With shear-wave elastography, a shaped ultrasonic pulse from the transducer at the skin surface excites shear waves that propagate through tissues perpendicular to the pulse path at about a third of the velocity of longitudinal ultrasonic waves. The target area is interrogated at several thousand frames per second, enabling detection of the transverse waves as they propagate from minute variations in tissue position. Shear-wave velocity is related directly to tissue stiffness. This is a measurement that works throughout the imaging field and which does not involve any kind of surface force or vibration. In the same example, a shear-wave elastogram of the liver provides an overlay on the B-mode image of the amount of fibrosis present therein.
Both McLaughlin and Souquet commented on newly developed silicone-based transducer materials that generate very broadband signals at a fraction of the power required for current transducers. This is important because transducer heating is a big safety and regulatory concern. They both believe that these new materials, especially as 2D or area arrays, won't make a big difference for G3 devices, but will enable significant improvements in the evolving 4G experience through its unique system architecture.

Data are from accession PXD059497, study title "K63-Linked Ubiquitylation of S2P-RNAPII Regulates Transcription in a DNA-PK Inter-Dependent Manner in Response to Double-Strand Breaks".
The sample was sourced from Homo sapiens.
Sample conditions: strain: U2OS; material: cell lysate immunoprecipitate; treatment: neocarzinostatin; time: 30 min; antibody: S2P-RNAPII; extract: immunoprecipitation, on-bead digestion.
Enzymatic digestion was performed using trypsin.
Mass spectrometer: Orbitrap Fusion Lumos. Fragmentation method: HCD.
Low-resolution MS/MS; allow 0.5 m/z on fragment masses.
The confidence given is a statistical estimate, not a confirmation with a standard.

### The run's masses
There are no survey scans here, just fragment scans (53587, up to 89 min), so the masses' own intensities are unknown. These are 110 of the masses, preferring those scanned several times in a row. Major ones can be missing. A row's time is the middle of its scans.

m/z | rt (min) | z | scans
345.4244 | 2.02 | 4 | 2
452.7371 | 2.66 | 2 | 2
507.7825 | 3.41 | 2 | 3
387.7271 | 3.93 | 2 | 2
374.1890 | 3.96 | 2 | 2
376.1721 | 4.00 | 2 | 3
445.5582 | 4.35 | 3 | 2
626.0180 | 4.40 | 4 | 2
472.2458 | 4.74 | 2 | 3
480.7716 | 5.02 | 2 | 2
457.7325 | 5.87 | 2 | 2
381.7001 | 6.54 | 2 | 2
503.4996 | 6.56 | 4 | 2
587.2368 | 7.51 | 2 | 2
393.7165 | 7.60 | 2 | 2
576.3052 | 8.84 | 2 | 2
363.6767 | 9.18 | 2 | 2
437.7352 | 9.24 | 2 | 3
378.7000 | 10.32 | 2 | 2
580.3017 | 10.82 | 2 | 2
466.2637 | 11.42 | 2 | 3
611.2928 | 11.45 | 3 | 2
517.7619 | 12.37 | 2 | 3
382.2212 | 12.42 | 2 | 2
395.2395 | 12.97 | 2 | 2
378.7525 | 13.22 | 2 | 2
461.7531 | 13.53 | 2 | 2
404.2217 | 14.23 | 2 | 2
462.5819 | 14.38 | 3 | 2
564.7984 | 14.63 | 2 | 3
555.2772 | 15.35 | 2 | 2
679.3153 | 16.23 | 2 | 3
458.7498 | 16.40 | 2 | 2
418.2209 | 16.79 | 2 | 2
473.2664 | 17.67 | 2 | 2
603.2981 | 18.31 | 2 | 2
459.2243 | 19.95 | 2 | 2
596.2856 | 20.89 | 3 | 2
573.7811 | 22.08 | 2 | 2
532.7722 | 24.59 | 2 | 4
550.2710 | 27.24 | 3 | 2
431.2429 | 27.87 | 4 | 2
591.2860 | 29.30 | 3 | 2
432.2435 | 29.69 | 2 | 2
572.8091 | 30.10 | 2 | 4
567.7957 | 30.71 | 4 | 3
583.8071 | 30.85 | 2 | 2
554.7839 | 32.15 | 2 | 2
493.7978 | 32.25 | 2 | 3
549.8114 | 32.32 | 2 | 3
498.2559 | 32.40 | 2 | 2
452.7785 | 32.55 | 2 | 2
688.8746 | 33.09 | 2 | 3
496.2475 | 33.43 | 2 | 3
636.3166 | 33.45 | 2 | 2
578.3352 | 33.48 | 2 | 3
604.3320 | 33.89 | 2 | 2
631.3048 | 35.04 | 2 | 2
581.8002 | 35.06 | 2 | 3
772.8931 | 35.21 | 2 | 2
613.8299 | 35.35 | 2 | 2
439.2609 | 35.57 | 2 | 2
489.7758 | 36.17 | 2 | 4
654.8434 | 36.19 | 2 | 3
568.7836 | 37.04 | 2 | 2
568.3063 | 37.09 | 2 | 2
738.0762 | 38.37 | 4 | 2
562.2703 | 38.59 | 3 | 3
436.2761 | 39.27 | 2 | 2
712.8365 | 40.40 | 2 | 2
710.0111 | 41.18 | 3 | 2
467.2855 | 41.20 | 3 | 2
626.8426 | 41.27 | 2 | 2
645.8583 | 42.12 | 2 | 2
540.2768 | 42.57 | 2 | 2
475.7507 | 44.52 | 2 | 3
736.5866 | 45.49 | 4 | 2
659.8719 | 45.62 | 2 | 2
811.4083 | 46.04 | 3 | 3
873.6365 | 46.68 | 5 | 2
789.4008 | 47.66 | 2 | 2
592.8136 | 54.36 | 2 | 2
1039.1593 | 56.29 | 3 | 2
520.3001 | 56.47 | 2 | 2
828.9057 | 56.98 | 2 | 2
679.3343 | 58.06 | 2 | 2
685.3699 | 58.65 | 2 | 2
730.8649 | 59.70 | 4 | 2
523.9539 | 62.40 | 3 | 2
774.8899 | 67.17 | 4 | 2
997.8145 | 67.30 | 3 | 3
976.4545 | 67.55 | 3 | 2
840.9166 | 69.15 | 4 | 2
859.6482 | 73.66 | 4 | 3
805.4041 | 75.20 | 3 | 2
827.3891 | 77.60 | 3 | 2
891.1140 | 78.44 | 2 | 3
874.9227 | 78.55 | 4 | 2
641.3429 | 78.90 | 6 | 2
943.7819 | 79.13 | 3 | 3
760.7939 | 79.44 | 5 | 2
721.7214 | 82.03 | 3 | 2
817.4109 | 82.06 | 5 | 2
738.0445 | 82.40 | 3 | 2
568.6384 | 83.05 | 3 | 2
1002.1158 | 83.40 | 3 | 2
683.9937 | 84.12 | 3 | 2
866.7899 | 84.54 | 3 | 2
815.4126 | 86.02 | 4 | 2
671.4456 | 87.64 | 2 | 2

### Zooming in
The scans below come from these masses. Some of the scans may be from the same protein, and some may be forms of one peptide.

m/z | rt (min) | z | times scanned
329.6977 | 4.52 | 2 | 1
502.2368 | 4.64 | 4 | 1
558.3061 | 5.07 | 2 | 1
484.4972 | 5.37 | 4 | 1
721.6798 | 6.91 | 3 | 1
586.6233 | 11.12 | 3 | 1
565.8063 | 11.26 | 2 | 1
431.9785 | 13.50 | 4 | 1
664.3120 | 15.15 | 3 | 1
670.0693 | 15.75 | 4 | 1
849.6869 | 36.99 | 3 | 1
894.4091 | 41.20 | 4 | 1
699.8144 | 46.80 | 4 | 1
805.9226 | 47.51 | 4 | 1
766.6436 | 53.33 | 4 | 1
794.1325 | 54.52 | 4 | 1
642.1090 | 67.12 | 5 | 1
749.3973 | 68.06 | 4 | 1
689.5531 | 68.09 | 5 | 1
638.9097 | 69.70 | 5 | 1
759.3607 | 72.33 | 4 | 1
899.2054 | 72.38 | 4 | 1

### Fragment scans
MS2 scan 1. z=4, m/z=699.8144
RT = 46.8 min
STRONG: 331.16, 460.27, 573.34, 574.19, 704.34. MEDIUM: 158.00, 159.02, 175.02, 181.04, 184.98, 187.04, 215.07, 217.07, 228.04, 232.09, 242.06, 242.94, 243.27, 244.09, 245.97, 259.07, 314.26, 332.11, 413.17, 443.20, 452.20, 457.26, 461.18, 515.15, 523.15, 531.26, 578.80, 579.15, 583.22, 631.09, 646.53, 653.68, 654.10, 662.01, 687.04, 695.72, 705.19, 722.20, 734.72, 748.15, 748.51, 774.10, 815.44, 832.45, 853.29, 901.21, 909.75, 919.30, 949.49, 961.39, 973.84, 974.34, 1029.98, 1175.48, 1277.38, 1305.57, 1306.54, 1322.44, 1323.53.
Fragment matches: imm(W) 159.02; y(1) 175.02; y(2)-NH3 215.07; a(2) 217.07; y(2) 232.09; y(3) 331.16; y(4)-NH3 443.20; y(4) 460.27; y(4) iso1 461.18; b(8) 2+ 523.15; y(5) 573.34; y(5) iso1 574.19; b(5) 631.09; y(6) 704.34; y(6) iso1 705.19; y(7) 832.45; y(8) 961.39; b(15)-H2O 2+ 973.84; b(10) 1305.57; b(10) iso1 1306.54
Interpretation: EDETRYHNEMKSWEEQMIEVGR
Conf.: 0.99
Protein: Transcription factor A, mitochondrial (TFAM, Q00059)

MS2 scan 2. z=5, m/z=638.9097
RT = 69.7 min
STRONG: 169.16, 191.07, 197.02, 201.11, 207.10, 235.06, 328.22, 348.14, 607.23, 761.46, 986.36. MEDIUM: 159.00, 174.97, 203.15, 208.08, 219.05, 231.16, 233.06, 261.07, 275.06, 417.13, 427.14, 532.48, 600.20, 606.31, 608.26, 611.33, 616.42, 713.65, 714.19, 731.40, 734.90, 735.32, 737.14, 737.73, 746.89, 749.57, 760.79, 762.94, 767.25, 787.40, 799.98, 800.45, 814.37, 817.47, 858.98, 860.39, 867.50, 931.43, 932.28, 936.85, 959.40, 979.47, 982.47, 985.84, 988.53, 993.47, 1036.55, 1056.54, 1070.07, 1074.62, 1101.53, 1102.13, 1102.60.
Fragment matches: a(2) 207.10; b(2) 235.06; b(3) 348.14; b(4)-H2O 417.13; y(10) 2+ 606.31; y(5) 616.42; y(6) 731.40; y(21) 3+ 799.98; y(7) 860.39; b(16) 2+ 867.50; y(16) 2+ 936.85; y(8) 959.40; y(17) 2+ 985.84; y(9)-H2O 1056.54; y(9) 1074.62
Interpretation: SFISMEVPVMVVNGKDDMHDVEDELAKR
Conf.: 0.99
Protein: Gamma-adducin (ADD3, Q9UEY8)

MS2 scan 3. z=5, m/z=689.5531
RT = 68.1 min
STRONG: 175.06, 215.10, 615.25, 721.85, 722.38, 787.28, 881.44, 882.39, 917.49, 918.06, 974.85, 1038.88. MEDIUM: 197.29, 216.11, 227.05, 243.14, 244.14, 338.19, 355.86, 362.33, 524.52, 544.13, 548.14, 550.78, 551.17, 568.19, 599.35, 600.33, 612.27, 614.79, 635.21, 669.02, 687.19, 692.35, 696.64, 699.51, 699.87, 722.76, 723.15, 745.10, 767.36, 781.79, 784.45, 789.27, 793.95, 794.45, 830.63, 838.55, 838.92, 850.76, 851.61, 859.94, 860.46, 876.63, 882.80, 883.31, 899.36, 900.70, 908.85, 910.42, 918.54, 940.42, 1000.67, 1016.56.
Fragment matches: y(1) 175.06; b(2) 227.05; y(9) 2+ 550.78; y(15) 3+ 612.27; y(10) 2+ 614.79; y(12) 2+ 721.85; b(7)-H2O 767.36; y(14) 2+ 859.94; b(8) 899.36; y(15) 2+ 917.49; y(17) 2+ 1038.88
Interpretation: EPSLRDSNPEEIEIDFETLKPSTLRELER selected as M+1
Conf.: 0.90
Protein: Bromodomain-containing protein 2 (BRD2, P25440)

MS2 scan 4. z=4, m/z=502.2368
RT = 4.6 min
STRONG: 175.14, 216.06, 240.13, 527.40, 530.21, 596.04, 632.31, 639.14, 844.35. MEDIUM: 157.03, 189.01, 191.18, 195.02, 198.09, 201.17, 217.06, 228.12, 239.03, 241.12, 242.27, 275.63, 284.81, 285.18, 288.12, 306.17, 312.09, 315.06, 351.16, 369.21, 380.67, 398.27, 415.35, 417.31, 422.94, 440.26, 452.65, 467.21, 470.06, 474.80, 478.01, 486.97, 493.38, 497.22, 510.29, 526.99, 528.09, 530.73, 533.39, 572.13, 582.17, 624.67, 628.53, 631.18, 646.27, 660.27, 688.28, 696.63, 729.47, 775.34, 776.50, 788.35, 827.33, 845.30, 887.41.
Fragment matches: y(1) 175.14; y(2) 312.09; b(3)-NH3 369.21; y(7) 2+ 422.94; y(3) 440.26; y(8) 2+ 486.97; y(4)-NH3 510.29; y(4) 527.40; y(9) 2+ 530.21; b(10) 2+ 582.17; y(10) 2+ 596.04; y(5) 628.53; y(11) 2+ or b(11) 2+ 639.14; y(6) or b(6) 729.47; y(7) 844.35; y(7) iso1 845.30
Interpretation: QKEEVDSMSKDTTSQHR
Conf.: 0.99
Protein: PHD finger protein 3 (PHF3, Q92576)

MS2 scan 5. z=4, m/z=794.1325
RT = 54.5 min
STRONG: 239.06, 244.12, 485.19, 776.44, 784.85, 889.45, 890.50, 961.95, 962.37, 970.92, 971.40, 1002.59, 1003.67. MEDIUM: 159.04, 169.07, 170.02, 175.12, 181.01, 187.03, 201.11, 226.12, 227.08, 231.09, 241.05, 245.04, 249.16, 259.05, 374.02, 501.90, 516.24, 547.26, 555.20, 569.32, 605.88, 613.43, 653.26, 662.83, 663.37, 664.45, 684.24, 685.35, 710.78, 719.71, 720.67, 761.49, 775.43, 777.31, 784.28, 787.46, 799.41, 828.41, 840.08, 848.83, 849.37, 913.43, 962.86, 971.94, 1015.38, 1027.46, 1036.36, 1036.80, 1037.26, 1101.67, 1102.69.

Another facet of the 4G digital processing and the high-speed, high-capacity computational components available now is that instruments can be physically smaller and more mobile than the top-of-the-line analog-digital hybrids of G3.
McLaughlin's preference has been for a range of point-of-care uses, such as the emergency room and, especially, pediatric facilities that operate with minimized ionizing radiation exposure protocols. Souquet has a personal interest in serial monitoring of therapy, such as tumor ablation or chemotherapy, typically performed someplace removed from the ultrasound suite. He refers to this application as "theragnostic" imaging.
Looking forward and giving thanks